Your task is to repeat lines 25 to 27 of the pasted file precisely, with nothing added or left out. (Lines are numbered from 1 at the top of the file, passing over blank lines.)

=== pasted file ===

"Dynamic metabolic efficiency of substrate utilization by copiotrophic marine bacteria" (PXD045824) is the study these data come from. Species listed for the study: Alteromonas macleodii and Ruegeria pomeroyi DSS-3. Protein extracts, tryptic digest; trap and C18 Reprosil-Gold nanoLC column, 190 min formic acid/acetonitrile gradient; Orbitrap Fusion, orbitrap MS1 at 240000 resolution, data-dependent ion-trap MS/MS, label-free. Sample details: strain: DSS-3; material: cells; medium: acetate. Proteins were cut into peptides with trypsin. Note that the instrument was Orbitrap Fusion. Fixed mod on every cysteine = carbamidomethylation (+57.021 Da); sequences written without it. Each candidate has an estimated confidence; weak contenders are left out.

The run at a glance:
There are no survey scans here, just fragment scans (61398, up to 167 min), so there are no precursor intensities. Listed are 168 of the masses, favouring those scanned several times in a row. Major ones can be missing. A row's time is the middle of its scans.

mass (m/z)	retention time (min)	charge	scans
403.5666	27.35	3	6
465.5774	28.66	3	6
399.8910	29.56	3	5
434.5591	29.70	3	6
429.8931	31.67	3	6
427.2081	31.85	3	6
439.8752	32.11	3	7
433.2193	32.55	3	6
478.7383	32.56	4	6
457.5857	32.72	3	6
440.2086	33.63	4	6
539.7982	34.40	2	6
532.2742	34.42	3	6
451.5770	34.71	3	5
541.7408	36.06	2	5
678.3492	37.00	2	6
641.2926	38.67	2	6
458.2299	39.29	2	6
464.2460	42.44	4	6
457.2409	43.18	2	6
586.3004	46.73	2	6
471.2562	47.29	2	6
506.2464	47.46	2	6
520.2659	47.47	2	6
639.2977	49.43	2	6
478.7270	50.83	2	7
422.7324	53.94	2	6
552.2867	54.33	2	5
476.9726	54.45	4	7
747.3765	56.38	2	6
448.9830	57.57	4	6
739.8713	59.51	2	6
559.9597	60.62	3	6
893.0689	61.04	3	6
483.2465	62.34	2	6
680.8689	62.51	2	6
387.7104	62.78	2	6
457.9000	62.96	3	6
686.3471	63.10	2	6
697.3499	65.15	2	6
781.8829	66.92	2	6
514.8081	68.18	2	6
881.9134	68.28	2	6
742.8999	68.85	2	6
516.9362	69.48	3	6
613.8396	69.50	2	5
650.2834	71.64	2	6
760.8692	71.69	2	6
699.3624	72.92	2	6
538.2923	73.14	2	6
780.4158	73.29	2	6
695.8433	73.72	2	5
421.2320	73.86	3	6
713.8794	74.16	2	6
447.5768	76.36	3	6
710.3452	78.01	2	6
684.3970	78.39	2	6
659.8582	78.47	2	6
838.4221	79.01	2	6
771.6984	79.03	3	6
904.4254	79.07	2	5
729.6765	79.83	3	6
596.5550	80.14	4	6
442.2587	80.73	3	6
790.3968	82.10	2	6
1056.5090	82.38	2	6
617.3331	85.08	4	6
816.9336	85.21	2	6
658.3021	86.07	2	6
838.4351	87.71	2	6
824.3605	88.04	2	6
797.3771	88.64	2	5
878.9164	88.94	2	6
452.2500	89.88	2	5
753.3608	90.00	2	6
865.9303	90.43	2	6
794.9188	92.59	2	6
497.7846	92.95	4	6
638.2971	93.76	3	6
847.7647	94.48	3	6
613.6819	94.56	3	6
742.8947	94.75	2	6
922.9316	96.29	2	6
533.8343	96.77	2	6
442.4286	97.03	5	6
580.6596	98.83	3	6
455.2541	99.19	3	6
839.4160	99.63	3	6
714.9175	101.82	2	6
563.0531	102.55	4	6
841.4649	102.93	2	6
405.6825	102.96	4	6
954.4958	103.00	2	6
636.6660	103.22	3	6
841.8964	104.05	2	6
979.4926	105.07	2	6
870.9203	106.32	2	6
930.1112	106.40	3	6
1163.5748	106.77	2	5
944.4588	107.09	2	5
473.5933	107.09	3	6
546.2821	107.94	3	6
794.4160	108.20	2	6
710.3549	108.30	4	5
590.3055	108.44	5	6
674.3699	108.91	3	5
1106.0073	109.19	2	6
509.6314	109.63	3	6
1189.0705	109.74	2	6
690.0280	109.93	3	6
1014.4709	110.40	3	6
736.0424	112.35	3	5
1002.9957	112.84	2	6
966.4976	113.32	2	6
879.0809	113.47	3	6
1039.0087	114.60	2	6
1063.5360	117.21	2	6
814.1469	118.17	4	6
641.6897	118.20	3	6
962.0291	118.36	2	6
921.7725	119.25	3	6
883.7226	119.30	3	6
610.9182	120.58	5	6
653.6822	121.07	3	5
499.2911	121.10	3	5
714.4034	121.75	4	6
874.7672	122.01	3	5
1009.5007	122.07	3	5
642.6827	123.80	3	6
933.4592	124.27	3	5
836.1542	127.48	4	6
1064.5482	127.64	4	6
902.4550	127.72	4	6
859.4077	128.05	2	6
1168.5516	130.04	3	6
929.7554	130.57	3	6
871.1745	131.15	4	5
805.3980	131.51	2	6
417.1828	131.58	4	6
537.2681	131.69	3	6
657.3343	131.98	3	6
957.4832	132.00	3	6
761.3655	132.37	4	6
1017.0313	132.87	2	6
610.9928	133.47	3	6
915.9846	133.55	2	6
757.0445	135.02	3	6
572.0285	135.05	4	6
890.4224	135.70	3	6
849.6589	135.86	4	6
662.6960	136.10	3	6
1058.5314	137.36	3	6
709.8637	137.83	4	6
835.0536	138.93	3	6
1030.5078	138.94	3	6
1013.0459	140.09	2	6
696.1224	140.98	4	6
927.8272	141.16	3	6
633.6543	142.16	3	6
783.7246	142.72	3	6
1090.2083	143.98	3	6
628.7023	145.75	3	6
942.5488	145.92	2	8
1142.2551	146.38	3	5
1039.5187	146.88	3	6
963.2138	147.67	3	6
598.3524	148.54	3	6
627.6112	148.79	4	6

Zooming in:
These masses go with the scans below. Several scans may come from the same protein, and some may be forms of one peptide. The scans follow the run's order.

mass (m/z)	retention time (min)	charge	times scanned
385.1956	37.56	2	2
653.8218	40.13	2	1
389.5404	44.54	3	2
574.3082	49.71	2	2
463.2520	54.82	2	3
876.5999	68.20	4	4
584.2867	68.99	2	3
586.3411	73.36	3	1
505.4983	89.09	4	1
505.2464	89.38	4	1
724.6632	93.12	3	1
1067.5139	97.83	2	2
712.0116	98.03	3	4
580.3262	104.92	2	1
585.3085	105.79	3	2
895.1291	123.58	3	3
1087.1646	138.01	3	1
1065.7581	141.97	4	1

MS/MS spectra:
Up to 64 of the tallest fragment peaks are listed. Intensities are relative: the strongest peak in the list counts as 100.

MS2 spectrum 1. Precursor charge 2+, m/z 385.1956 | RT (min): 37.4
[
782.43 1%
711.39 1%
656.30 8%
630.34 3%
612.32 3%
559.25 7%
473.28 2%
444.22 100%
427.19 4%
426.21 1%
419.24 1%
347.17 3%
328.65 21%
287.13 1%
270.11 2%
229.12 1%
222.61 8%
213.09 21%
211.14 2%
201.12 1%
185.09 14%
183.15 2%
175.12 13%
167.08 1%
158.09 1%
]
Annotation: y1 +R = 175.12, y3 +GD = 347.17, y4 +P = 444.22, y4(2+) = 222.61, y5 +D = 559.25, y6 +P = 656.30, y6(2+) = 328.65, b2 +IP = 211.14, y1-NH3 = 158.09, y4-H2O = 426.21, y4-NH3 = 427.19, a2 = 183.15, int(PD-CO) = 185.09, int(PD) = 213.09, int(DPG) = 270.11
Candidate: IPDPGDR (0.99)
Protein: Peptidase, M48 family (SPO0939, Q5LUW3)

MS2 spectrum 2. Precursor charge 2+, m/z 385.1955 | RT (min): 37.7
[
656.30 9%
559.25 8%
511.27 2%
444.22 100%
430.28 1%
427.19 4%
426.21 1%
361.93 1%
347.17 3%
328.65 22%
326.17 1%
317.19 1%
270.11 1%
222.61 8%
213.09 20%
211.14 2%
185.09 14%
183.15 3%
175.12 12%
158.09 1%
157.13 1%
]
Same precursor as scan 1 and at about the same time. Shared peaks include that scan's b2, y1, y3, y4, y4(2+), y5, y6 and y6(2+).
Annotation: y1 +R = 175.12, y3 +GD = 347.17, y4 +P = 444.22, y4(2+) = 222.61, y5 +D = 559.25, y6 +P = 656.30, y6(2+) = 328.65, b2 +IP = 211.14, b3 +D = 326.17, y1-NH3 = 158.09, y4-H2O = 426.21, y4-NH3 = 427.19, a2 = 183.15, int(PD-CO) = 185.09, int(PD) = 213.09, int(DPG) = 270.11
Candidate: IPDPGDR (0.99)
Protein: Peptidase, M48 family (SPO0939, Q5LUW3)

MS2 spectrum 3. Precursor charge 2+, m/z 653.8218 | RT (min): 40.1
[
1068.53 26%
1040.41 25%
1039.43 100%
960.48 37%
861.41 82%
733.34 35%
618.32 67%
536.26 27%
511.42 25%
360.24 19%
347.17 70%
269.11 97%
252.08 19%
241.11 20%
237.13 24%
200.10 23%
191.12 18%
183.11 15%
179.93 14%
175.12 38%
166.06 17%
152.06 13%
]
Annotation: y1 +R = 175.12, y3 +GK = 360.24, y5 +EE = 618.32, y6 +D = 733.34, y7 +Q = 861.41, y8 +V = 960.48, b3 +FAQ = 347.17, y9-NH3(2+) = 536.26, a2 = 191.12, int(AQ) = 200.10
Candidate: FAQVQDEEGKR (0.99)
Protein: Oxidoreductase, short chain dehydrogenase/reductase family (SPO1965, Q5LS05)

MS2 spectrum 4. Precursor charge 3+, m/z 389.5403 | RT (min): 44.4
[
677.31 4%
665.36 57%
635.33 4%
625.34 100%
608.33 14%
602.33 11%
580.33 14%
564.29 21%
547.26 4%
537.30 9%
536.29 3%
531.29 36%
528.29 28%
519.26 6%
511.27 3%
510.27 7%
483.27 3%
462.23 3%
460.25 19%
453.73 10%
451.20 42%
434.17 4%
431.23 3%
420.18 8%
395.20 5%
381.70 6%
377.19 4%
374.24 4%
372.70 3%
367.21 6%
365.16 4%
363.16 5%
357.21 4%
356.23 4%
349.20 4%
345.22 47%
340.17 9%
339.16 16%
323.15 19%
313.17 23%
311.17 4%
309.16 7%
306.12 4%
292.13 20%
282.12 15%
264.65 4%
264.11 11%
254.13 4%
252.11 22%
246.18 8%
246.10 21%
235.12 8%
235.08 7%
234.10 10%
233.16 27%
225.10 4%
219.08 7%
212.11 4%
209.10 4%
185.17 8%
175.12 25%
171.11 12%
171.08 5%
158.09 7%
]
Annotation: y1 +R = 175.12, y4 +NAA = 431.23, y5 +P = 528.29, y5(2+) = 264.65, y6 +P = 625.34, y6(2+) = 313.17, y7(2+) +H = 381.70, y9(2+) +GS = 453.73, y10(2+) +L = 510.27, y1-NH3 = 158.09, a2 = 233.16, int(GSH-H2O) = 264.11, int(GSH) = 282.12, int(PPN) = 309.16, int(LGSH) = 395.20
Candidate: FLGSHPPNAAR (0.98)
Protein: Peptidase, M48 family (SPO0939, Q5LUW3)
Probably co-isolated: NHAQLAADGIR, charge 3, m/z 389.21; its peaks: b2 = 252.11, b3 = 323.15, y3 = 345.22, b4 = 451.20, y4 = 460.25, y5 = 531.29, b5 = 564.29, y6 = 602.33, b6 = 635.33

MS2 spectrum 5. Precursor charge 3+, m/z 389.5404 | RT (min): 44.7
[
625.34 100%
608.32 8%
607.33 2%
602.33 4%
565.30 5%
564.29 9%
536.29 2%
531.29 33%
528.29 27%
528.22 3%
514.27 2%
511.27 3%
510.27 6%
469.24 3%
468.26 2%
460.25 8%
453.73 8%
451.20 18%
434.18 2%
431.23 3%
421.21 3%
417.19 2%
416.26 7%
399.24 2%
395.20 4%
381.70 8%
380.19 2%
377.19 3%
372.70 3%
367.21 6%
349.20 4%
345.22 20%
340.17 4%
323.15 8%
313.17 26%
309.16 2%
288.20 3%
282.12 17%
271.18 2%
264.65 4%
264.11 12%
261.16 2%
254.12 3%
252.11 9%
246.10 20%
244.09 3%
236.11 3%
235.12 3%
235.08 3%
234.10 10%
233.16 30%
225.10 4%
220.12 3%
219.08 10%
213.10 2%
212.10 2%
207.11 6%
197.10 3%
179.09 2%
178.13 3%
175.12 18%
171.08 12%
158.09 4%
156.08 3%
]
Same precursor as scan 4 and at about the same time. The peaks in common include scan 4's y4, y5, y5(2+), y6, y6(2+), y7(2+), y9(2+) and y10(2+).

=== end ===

586.3004	46.73	2	6
471.2562	47.29	2	6
506.2464	47.46	2	6